An entrepreneur needs to have the resilience to keep on going. Some let the pressure get to them which degrades their performance and leads to burnout. Quitting means failure, so highly rational people can learn to manage this burn-out risk. Entrepreneurs must understand what causes their stress or unhappiness, accept that burnout is a business risk, and then manage their happiness just like any other business risk.

Convincing the Best

Another part of personal sustainability is self-awareness. Entrepreneurs need to be willing to fire themselves as the company grows. Instead of maintaining overly wide and deep responsibilities, entrepreneurs should have the humility to hire people who are specialists and entrust them to take over substantial parts of the company.

That’s not to say recruiting is easy, especially in the semiconductor industry where roles require highly specialized skills and decades of experience.

At the beginning of a chip company, founders’ main job is to convince top-tier semiconductor engineers who are at established companies to join, persuading them that while there is risk, the opportunity could be a once in a lifetime. Challenging this effort is that most industry vets have either participated in or watched startups flame out over their careers. For each success story, there are nine failures. Selling the business plan and opportunity doesn’t stop with the venture capitalists. The same pitch must be convincing to recruit the first team members.


As a company grows and welcomes newcomers, culture is another important consideration. It was challenging to maintain a corporate culture when everyone was working from home. In hindsight, the loss of culture during COVID was a slow deterioration, like a boiling frog. Cutting-edge chip systems already have massive risks; introducing the remote work model before a tape out is a risk not worth taking.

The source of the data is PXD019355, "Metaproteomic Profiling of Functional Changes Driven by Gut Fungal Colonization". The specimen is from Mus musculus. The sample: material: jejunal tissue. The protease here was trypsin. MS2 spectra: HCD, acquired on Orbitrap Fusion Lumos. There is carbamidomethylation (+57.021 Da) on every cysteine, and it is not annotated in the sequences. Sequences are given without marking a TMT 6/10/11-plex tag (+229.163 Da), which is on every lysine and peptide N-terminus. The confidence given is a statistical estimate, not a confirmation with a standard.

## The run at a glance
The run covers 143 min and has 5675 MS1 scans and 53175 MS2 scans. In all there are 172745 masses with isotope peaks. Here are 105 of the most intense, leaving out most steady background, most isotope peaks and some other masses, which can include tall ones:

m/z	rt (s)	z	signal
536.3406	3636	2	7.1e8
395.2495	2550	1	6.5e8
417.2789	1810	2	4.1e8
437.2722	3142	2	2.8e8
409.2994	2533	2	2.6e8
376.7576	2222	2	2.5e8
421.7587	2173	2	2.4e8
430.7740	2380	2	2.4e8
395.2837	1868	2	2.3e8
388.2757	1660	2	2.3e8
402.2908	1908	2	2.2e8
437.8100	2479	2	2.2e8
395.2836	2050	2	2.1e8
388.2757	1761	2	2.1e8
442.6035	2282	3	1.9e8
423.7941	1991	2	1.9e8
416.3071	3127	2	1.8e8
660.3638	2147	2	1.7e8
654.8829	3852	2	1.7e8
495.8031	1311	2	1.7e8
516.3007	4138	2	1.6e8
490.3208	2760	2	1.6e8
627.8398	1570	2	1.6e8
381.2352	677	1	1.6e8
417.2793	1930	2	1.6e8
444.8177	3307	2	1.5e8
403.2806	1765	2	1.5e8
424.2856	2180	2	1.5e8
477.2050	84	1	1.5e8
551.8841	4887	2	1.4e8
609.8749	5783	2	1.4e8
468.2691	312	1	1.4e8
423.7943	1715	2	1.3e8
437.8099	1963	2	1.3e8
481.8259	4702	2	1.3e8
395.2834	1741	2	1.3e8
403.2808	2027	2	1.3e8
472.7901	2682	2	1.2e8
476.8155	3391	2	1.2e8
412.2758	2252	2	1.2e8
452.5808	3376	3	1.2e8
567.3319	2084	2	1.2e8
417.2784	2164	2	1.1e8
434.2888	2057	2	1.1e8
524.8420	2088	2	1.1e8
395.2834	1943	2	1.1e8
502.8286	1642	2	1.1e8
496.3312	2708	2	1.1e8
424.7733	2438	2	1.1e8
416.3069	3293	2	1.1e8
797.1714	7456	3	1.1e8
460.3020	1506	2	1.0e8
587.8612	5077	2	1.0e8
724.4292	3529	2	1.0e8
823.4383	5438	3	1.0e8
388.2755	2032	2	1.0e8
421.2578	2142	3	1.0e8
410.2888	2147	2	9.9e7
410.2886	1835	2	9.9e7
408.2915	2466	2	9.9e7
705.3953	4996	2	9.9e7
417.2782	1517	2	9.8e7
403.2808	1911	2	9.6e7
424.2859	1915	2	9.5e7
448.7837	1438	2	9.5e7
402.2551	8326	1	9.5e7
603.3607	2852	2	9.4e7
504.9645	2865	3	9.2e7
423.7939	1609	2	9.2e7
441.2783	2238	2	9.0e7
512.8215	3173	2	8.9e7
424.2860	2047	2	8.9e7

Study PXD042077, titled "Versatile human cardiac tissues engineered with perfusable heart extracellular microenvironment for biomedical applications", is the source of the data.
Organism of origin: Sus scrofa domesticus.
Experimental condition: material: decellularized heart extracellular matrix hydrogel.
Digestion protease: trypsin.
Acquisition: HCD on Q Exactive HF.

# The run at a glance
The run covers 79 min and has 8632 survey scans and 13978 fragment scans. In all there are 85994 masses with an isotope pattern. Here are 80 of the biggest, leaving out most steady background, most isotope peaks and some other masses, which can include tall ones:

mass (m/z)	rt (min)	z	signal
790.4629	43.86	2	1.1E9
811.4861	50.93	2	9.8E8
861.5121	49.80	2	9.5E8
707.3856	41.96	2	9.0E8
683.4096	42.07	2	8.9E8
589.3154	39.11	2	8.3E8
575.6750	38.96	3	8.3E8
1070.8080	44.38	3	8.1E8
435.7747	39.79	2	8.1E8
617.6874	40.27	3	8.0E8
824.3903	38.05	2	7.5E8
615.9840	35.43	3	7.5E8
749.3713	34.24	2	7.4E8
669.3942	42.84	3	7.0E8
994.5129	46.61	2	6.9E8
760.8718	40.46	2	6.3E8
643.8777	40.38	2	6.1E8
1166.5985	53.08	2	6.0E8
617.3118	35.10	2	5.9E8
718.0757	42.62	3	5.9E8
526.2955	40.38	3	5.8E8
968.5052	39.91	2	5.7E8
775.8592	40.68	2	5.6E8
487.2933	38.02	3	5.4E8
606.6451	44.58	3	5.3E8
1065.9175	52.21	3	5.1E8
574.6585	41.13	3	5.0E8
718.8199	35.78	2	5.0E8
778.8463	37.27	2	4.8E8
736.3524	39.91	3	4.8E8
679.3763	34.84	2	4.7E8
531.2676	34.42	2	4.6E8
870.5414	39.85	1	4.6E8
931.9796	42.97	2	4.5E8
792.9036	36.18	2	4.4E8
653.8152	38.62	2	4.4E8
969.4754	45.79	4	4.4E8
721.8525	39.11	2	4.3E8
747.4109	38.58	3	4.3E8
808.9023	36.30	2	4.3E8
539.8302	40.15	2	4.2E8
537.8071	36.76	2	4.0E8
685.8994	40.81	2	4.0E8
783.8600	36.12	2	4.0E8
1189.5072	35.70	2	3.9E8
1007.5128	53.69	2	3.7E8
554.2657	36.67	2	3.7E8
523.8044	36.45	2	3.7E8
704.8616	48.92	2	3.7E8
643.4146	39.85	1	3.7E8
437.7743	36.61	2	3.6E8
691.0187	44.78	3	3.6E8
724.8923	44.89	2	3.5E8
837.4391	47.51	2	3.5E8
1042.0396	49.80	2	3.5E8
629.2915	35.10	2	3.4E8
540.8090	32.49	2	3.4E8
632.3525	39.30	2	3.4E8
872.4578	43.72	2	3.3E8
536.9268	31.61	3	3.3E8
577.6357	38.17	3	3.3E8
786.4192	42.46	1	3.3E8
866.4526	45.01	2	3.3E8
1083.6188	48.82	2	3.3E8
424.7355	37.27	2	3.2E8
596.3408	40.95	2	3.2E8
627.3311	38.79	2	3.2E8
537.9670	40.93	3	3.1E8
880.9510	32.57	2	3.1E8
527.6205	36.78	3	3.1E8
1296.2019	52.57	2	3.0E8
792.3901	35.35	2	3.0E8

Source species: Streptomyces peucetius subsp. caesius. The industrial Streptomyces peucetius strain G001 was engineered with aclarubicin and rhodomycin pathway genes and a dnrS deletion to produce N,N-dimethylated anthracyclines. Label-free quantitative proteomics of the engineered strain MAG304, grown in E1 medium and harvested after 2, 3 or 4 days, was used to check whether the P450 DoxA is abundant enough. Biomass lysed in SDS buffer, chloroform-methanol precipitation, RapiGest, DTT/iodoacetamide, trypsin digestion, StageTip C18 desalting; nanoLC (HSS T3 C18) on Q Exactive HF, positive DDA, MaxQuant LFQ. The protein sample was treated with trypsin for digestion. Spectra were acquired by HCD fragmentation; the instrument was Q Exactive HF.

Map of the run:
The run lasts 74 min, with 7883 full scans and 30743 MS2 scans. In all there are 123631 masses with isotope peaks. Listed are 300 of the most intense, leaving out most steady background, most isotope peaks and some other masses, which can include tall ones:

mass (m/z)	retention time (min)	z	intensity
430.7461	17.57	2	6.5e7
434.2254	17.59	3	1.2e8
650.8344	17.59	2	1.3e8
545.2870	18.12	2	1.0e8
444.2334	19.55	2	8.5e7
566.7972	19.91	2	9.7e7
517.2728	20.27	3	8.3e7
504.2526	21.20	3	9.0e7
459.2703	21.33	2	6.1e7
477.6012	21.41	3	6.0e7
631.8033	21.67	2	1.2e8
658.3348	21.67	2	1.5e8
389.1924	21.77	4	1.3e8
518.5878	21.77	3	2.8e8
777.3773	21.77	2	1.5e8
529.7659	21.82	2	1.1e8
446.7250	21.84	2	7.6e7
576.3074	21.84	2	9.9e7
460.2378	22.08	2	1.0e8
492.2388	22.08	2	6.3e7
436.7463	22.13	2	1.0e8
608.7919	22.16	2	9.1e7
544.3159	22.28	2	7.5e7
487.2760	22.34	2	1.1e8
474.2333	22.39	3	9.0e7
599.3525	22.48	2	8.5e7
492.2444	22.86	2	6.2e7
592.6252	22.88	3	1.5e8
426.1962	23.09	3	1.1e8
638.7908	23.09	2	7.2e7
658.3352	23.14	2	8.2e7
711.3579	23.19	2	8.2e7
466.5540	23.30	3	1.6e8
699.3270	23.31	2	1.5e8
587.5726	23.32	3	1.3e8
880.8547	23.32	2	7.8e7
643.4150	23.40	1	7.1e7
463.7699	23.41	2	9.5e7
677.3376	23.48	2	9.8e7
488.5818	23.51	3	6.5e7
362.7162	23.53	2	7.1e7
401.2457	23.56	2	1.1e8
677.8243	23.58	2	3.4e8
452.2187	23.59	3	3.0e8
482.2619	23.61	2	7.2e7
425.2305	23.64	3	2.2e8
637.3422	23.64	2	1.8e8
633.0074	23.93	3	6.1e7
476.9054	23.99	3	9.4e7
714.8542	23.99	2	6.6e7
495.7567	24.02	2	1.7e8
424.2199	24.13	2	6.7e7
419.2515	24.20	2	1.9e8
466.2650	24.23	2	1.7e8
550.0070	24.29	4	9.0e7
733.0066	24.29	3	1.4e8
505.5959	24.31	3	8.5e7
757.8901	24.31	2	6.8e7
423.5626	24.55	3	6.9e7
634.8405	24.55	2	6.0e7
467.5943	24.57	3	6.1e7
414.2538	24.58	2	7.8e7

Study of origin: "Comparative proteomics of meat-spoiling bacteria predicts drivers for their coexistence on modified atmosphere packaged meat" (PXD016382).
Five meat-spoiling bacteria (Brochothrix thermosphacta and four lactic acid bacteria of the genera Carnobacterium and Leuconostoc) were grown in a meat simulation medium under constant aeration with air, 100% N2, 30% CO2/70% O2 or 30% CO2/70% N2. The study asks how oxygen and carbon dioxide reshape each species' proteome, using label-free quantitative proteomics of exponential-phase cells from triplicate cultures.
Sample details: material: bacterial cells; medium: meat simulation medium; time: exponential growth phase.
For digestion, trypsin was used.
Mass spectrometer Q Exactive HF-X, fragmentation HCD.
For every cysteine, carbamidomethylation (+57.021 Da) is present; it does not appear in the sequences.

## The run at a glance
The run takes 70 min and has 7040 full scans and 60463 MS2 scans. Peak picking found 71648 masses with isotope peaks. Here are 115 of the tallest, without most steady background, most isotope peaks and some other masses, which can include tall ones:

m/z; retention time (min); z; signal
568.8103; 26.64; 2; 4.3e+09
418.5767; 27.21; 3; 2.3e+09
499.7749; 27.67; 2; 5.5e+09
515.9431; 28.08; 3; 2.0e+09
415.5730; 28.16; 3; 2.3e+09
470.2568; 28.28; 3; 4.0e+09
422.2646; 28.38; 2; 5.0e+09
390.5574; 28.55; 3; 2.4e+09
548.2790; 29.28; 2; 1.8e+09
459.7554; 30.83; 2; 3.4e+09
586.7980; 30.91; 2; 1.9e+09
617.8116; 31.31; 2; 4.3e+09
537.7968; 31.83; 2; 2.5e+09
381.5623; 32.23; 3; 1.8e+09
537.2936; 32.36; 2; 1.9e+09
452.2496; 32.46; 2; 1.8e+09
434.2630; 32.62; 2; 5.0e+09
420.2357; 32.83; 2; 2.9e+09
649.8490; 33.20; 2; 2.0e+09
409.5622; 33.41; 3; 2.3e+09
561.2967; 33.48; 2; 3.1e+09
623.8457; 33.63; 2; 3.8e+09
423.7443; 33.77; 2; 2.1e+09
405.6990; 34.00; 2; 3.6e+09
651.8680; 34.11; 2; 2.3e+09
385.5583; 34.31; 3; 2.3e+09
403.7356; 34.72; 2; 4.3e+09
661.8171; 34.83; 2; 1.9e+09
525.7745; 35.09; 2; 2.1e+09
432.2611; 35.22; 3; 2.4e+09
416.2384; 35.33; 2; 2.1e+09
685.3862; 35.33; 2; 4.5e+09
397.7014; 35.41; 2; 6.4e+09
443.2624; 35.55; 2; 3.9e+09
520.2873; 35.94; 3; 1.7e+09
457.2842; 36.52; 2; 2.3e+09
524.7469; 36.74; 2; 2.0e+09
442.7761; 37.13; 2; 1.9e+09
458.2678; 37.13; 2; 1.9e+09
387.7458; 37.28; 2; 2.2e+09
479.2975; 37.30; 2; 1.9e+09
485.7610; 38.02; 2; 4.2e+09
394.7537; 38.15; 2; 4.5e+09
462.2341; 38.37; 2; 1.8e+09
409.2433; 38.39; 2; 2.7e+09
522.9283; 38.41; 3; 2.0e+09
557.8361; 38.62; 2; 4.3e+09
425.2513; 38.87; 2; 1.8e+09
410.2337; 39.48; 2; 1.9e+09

Entrepreneurs often ponder, “what would I do differently if I could do it again?” Unfortunately, daydreams aren’t actionable. What is actionable is finding a more experienced advisor who can share these insights before the entrepreneur encounters the challenges.

Finding the right advisor is challenging. Be aware of advisors who played the game decades ago as they may have outdated analogies given industry norms, financing terms, technologies, and labor markets evolve over time. Additionally, it is easy to find someone who will agree to be called an advisor and get paid; it is a lot harder to find someone who will spend the considerable time to get to know the technology, market, and personalities and offer actionable advice. If the advisor isn’t immersed with the company, there will be a frustrating amount of overhead to get the advisor up to speed.


Self-reflection is necessary throughout the entrepreneurship journey, but it can be difficult to be self-critical. Entrepreneurs must fight cognitive biases to be hyper-rational about their own capabilities and critically assess the value of their technology. Before launching a startup, a technologists must drop the unconditional love they’ve developed for their inventions and rationally estimate the commercial relevance and viability. Post launch, entrepreneurs must maintain introspection to constantly re-evaluate their execution. Hope is not a strategy, so with a critical view, an entrepreneur can develop a realistic path forward.

About Spencer Powers

Spencer Powers is Co-Founder and President of Lightelligence. Spencer received an MBA from MIT Sloan School of Management and a BA in Economics from Boston College. Prior to Lightelligence, Spencer co-founded Lux Labs, another MIT spinout, and ArtLifting, a nationally recognized Benefit Corporation.